12.01.2007 - Stewart Copeland interview in Q Magazine's Review of 2007 ''The Great Return - The pros and cons of settling your differences...''
The Great Return - The pros and cons of settling your differences...
2007 - how was it for you?
Stewart Copeland (drums): I started it as a schlock TV presenter/judge on [BBC reality TV talent show] 'Just The Two Of Us'. I enjoyed the hell out of it. But I was aware that I had destroyed any credibility I may have once had. I used to read the website message boards for 'Just The Two Of Us', and people were like, "Who is that loud American?" They had no idea what I had done before. In May, The Police began their reunion tour. I like to think maybe Sting agreed to get The Police back together again because he saw his old buddy's career going down the tubes.
Had there been talks before about re-forming The Police?
SC: There had been no conversations about The Police getting back together. Then, Andy [Summers, guitarist]and I met last year at the record company to talk about doing something with the 30th anniversary of the band, and we were yawning our way through the latest plans to scrape the barrel and get another couple of thousand sales out of a hits album. But at the same time, I had my film [Everyone Stares: The Police Inside Out, from footage shot by Copeland during the band's heyday], which we'd taken to the Sundance Film Festival, and Andy had written a book [One Train Later], so it felt like there might be something more there.
So what about Sting?
SC: Over in Stingworld the P-word hadn't been spoken for years, and then, I think, suddenly it became permissible to use that word again. What changed? Maybe it was the day Sting showed up for the party at Sundance [in February 2006] with me and Andy, and those three blond heads were there together again in a room. It was the first time in 20 years it felt like there was that bond, that we were three parts of one thing. Before that, I thought it was completely on the shelf. Then, last autumn, Sting made the calls...
How were the first rehearsals?
SC: The most surprising thing was how we didn't fit together at all. The way I used to play those songs was all about how it worked with Andy's guitar and Sting's bass. After 20 years away, doing opera and ballet and playing with every other musician under the sun, it felt odd. It took us more than four months to get it right.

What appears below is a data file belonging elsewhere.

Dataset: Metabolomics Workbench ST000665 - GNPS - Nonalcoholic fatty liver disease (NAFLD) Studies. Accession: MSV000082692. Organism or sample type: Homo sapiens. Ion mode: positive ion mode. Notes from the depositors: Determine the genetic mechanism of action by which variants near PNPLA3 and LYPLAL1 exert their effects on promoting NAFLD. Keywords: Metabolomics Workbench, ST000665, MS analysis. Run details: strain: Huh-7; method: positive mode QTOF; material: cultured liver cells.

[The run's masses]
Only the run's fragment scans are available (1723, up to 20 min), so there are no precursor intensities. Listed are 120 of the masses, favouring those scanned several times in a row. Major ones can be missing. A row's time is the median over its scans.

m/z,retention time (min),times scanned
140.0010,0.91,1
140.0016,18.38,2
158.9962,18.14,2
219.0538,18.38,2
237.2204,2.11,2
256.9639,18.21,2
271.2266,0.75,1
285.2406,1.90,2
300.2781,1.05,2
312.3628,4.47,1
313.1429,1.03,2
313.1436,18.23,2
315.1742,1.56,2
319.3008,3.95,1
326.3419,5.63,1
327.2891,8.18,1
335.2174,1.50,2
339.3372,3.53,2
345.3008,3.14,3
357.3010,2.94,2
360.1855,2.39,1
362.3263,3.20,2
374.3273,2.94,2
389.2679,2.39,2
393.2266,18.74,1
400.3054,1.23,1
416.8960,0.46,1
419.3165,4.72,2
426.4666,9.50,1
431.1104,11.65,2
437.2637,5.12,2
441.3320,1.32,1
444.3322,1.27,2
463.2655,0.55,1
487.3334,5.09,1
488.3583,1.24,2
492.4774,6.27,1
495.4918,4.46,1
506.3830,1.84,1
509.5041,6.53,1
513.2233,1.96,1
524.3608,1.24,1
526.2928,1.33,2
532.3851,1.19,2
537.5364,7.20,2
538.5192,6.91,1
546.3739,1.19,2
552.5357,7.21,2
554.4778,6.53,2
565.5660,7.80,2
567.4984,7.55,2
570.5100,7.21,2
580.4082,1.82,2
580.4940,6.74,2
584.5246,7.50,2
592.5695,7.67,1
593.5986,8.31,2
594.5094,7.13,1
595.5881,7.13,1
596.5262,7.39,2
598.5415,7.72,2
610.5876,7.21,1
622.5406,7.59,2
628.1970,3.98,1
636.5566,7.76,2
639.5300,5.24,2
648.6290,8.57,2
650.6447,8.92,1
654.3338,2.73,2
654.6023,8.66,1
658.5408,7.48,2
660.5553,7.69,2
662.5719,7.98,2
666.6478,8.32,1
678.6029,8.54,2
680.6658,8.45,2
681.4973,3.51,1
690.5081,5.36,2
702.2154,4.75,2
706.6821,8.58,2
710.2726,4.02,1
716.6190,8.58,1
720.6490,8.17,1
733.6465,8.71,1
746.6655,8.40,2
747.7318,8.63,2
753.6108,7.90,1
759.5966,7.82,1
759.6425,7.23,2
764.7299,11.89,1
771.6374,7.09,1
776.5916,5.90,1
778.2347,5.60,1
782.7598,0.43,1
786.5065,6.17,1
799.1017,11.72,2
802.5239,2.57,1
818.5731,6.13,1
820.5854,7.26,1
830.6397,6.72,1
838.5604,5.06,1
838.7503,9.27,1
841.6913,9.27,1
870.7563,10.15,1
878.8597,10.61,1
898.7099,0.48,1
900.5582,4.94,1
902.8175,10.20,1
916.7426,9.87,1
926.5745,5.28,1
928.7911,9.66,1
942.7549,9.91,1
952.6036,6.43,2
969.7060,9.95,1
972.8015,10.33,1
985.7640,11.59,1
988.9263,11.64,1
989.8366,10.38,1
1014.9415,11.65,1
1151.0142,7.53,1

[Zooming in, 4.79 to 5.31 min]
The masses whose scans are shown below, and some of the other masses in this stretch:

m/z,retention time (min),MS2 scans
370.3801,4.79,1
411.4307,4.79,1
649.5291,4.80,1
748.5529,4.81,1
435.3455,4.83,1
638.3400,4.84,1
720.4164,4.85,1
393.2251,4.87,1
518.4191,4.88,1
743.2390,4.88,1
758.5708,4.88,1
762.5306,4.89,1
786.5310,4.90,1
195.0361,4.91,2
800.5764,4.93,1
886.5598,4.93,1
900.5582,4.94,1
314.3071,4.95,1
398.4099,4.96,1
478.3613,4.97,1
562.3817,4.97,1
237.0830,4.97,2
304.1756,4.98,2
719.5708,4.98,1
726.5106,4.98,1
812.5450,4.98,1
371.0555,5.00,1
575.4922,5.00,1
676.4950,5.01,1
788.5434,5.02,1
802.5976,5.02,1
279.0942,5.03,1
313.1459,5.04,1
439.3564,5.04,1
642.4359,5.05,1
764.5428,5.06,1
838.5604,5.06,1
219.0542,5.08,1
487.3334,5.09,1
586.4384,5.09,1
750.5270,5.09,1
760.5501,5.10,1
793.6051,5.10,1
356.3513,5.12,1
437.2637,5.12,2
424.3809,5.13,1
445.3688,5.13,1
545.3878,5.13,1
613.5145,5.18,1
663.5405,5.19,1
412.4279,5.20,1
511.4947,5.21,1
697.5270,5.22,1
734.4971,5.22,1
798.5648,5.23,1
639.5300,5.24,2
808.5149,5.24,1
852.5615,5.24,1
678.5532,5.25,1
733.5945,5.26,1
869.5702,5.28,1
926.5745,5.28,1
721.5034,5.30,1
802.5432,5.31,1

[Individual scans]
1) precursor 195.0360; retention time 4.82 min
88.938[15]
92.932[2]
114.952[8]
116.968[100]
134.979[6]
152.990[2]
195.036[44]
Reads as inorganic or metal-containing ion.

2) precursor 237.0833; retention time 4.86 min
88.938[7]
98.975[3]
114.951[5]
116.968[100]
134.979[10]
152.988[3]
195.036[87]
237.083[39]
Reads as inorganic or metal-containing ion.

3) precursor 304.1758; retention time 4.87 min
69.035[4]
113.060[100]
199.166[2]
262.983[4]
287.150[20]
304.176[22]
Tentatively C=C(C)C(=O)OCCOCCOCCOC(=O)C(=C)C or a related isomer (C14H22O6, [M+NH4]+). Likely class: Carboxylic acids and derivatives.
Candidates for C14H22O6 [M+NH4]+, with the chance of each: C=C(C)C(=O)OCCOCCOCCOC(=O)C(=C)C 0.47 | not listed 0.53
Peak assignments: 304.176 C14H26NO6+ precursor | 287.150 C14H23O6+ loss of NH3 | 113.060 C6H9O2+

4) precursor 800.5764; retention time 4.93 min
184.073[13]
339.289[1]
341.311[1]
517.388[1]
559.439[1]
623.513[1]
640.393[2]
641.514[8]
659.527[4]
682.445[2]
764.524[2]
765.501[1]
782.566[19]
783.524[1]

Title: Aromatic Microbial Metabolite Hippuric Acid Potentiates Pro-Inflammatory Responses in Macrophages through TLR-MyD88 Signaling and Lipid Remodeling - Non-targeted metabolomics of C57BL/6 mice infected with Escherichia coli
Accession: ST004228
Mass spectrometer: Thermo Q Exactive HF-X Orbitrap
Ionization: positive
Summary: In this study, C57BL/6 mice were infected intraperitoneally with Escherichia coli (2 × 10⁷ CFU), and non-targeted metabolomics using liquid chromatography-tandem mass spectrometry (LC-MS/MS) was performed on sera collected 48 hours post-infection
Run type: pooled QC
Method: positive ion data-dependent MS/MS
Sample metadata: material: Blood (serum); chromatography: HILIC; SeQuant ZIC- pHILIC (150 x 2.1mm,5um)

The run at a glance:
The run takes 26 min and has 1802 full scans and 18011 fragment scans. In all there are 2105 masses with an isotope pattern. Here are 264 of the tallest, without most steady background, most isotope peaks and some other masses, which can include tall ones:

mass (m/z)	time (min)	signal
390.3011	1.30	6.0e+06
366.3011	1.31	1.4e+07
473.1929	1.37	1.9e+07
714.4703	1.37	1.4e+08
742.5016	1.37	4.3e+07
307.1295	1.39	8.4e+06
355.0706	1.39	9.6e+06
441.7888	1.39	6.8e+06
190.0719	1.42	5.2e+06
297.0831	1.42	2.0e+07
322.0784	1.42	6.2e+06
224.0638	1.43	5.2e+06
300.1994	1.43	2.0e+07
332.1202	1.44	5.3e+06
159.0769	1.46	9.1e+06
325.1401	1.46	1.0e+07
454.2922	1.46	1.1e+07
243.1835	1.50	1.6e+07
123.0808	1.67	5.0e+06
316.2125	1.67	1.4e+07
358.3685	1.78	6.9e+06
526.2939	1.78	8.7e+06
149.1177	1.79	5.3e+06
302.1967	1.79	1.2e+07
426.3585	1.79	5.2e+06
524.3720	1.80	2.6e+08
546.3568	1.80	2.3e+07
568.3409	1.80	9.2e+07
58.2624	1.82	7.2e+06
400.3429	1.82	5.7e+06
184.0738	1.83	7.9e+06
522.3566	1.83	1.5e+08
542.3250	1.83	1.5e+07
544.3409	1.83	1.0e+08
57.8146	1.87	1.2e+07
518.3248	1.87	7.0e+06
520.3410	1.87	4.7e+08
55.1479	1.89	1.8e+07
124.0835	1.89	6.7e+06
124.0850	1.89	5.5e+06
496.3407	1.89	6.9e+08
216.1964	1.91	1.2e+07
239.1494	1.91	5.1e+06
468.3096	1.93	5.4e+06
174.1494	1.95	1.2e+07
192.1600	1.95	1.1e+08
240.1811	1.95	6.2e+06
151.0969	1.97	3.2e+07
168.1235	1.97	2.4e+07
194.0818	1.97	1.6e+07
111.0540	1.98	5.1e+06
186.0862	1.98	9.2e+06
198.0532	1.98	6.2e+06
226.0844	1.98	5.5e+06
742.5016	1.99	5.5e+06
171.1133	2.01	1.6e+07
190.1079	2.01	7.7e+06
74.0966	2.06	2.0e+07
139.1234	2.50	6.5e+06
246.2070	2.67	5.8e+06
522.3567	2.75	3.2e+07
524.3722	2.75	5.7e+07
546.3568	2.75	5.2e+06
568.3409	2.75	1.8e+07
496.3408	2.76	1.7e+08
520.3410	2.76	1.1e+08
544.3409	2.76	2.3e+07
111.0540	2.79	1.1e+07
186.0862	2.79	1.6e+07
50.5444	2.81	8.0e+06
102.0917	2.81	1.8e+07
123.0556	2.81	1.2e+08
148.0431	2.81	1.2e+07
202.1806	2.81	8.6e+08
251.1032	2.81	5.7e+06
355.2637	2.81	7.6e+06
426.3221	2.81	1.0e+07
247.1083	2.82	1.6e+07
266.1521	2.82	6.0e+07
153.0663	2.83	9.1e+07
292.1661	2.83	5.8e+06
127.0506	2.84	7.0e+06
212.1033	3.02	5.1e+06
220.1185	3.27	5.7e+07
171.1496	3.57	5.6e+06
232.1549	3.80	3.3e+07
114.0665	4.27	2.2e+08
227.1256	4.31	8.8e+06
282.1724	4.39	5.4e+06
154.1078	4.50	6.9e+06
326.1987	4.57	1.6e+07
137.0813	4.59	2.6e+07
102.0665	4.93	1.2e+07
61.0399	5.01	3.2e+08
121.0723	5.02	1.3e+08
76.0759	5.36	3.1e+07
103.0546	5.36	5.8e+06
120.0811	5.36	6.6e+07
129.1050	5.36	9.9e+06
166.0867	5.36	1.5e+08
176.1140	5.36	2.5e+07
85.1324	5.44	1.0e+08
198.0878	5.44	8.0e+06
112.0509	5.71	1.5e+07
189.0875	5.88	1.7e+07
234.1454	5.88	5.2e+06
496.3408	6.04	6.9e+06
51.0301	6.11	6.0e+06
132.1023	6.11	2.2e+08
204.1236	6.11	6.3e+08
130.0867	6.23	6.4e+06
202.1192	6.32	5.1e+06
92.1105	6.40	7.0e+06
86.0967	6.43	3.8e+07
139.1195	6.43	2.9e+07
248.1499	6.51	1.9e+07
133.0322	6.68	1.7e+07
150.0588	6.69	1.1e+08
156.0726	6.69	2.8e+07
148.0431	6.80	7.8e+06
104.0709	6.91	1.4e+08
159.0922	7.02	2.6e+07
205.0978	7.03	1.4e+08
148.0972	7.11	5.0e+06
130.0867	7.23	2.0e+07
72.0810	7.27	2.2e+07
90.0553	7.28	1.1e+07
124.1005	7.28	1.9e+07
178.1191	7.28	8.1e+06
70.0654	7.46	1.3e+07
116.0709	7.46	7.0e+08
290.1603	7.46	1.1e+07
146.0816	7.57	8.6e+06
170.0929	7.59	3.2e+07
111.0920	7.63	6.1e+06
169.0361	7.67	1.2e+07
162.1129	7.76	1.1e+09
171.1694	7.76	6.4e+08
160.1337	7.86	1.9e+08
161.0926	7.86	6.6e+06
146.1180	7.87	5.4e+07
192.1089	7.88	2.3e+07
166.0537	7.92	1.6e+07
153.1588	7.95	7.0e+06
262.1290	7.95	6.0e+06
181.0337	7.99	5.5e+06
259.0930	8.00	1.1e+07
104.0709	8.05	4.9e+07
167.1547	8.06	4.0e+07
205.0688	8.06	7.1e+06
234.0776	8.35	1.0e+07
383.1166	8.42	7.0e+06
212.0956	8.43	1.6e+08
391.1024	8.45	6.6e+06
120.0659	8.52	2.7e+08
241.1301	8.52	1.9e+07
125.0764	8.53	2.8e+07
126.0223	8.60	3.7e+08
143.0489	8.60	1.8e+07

Any more screaming arguments? Fist fights?
SC: We're all older and possibly wiser, but we're also cantankerous. At the end of every day's rehearsal we would patch up whatever problems we'd had, so that when we started again the next day, the problem was gone. It wasn't until we got in front of an audience that it really verified what it is that we do. We were blown away by the response. It humbled us. Wow! We really are these people's memories, the sound of them growing up.
You slammed the second night of the tour, in Vancouver in May, on your own website, writing that Sting jumped like "a petulant pansy" and that the whole gig was "unbelievably lame"...
SC: It was a sincere criticism. If you read the piece in context it wasn't that vitriolic. It was an acknowledgement that we were only human, and we were struggling to make it work, playing as if our lives depended on it, and we still had to get it right. But next thing, everyone has picked up on it - The Chinese Daily, Al Jazeera! When Sting and Andy first read it, they were like, "Oww!" But then they got it.
What's the difference about touring with The Police now and the last time, back in 1984?
SC: Back then I was never relaxed, I had so much anxiety. And I know how crazy that must sound to people who do real jobs. Now we're relaxed, we have our families and our friends with us, and we have separate dressing rooms.
Sting was photographed outside the Relax bordello in Hamburg in September. Were you tempted to join him?
SC: He never asked us to go with him! His 17-year-old daughter said it best, though: "Dad, at least you didn't get busted playing golf." None of The Police play golf.
What's with those rather camp drumming gloves?
SC: I've got pussy hands. I used to wrap them up with yards and yards of gaffer tape in the old days. I don't know why I suffer so much hand trauma but I do. Hey, delicate hands that play drums can be as soft as your face.
What are the chances of a new Police album?
SC: At the moment, none, but, hey, remember that anything can happen. We're looking at this as a year of us playing together. It was difficult at first - and I'm sure all three of us were going, "Oh God, when will this be over?" But now it's quite unsettling, because I'm enjoying it, and I'm scared that when it's over in June , I'll want it to keep carrying on. And right now, this is the music that everyone wants to hear, not a brand new album.
Have Led Zeppelin stolen your thunder?
SC: Led Zeppelin getting back together is a great thing. I wish it was still his dad there, but Jason Bonham's a great player. I hope they discover, as we did, that it's a healing experience worth having. That was clever of them, though, wasn't it? Announcing the one show for charity... I bet this is just the start.
© Q Magazine by Mark Blake